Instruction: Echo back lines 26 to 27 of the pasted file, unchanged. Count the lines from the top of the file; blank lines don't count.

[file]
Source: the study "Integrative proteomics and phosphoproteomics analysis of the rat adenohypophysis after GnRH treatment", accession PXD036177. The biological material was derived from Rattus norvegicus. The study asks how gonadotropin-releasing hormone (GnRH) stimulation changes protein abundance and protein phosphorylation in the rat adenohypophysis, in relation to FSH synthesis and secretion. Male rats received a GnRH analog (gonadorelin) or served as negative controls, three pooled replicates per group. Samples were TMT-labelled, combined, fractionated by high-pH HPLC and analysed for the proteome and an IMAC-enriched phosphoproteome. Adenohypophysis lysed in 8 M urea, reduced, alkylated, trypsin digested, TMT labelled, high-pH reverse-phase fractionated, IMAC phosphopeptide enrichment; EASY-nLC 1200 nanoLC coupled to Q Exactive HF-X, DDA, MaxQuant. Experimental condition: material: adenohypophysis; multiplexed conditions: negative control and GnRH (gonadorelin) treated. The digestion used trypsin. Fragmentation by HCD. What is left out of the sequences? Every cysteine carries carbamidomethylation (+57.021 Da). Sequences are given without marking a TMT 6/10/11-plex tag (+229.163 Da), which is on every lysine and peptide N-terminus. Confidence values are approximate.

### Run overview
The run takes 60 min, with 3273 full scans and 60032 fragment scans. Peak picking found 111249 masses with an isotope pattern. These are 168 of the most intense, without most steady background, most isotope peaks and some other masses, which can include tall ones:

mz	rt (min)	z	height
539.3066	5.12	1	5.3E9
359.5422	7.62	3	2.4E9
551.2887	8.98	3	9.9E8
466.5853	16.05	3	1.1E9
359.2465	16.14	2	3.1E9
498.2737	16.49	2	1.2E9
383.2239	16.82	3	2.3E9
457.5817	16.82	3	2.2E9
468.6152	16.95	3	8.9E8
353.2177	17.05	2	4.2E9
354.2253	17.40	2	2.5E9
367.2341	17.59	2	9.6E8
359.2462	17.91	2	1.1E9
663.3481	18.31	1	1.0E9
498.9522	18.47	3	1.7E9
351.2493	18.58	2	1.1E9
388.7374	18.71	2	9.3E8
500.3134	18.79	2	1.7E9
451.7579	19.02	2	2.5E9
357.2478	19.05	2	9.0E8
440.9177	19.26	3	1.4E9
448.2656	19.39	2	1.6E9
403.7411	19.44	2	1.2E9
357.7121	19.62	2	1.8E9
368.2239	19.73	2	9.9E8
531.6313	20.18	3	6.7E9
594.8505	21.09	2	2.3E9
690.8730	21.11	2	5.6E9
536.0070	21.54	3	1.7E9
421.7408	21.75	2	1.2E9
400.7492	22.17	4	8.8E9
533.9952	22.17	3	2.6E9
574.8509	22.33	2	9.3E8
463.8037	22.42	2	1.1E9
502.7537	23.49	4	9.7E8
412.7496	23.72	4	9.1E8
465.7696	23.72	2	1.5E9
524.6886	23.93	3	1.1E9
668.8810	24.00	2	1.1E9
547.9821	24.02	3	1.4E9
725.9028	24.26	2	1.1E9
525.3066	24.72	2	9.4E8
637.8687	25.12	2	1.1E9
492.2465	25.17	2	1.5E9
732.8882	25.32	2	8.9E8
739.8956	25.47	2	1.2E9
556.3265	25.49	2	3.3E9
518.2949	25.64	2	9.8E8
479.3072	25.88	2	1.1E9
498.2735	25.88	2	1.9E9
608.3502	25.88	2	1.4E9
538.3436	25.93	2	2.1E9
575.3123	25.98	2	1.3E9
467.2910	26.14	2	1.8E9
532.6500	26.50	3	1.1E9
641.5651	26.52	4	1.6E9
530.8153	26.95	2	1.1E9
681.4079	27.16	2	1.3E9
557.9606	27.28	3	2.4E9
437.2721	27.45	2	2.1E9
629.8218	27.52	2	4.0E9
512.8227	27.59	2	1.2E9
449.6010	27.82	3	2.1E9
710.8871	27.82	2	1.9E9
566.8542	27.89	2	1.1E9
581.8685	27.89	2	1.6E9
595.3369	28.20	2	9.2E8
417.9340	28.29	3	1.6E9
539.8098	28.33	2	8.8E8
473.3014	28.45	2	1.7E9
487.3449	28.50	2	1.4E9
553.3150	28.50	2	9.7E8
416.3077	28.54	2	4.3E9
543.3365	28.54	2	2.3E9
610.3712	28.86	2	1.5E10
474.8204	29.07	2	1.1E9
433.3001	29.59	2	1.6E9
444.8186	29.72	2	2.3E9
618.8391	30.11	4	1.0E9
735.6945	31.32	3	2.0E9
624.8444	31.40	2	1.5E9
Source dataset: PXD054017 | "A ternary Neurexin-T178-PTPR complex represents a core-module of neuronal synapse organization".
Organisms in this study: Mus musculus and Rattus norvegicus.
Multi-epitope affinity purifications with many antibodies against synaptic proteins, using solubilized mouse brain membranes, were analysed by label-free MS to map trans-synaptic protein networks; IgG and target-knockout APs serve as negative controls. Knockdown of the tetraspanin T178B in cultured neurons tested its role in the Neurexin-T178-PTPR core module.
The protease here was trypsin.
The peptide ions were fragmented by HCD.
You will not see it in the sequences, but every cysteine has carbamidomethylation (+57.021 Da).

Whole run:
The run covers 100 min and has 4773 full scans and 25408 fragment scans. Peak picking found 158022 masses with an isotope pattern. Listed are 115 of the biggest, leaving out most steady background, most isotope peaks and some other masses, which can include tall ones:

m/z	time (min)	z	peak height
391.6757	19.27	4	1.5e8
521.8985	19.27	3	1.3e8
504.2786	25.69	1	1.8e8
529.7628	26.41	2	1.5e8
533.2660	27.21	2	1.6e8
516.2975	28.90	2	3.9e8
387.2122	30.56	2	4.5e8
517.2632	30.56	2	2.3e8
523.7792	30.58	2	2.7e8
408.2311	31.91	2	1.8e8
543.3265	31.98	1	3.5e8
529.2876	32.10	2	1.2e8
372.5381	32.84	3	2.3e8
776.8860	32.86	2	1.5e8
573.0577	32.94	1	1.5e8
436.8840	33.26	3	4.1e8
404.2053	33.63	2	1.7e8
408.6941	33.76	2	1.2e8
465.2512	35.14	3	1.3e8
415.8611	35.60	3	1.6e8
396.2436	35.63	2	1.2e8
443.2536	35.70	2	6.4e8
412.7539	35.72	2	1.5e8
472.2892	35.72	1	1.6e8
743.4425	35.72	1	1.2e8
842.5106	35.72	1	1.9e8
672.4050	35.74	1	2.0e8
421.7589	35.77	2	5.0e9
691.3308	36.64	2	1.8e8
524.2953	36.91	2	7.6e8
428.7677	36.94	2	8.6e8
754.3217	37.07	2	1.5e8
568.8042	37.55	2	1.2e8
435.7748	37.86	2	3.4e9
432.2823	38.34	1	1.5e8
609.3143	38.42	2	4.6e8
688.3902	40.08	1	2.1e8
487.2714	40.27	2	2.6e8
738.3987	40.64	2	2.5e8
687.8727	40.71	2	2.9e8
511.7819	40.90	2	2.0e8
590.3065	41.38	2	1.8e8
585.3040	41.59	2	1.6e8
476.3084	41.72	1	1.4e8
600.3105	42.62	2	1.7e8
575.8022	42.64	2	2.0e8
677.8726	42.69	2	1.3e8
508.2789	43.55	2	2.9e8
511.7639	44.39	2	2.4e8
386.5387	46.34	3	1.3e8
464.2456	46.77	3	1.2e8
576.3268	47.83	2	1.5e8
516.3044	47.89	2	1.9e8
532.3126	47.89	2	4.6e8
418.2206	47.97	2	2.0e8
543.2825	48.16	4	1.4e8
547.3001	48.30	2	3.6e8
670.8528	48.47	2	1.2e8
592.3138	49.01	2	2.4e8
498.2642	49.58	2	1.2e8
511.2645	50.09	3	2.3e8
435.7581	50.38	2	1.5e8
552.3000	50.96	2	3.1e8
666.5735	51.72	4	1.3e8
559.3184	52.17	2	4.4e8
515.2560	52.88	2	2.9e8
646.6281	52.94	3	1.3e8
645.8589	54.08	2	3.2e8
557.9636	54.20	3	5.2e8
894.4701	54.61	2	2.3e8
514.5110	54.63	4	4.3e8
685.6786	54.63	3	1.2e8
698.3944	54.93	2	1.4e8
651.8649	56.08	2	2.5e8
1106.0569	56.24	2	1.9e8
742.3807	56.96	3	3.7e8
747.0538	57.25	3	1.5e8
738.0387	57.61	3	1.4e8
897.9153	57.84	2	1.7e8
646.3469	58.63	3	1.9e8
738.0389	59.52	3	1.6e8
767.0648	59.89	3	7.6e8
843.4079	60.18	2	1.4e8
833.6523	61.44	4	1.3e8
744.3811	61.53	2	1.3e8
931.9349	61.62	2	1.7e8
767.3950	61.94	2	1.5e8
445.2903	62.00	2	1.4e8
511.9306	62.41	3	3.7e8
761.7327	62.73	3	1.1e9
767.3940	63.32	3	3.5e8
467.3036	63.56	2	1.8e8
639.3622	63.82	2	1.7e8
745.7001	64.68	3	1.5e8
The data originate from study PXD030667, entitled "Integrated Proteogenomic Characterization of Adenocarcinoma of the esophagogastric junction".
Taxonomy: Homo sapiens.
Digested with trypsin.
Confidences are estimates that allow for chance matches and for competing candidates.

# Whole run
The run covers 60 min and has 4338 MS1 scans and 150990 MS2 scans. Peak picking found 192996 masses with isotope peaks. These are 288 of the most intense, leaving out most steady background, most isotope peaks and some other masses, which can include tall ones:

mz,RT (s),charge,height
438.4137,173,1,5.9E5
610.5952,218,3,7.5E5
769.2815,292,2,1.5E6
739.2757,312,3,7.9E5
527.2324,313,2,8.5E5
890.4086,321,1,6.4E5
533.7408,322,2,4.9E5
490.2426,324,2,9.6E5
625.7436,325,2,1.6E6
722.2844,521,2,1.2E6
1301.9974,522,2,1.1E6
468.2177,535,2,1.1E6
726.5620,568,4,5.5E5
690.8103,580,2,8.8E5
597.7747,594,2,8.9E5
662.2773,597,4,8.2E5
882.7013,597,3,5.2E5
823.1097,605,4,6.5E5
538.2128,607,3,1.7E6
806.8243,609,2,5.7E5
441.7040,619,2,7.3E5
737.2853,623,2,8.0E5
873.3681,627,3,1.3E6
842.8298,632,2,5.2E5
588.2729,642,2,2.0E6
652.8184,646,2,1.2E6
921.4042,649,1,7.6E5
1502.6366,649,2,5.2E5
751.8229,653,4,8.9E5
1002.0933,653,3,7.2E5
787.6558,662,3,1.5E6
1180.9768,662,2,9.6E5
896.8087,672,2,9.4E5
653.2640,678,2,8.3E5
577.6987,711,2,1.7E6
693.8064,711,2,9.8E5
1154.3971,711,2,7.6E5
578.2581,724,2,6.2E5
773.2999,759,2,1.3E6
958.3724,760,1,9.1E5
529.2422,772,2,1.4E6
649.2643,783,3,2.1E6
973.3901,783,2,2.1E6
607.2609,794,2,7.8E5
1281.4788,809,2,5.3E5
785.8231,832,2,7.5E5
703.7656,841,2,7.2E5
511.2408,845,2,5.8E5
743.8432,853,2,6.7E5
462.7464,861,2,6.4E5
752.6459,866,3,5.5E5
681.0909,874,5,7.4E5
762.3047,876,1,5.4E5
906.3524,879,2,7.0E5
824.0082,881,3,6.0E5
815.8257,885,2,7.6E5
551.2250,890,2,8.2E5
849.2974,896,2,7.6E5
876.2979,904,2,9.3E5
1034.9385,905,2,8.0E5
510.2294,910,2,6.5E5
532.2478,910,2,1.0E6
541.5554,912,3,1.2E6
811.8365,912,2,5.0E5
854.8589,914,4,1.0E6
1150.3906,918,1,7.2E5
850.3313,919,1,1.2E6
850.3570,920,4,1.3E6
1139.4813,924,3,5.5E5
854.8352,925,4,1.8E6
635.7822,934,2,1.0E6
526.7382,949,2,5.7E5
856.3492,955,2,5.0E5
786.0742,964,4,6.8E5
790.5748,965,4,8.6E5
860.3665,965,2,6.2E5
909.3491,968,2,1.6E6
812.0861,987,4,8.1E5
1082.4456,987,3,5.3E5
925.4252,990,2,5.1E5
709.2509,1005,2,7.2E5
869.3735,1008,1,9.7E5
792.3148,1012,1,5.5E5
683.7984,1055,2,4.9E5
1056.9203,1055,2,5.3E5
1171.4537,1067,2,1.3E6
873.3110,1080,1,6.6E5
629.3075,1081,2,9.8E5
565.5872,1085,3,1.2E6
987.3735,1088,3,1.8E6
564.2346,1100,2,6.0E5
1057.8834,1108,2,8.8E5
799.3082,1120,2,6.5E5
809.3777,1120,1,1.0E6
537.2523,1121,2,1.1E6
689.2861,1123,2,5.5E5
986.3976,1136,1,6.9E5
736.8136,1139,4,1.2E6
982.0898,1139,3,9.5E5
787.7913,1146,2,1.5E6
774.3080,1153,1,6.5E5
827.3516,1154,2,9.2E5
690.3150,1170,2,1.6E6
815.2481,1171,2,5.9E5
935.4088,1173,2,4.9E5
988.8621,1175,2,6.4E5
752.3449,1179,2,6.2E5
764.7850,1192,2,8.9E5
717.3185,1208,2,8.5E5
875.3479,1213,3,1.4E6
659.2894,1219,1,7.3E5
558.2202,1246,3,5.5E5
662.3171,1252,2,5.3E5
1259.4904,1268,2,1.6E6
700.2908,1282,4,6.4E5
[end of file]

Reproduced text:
448.2656	19.39	2	1.6E9
403.7411	19.44	2	1.2E9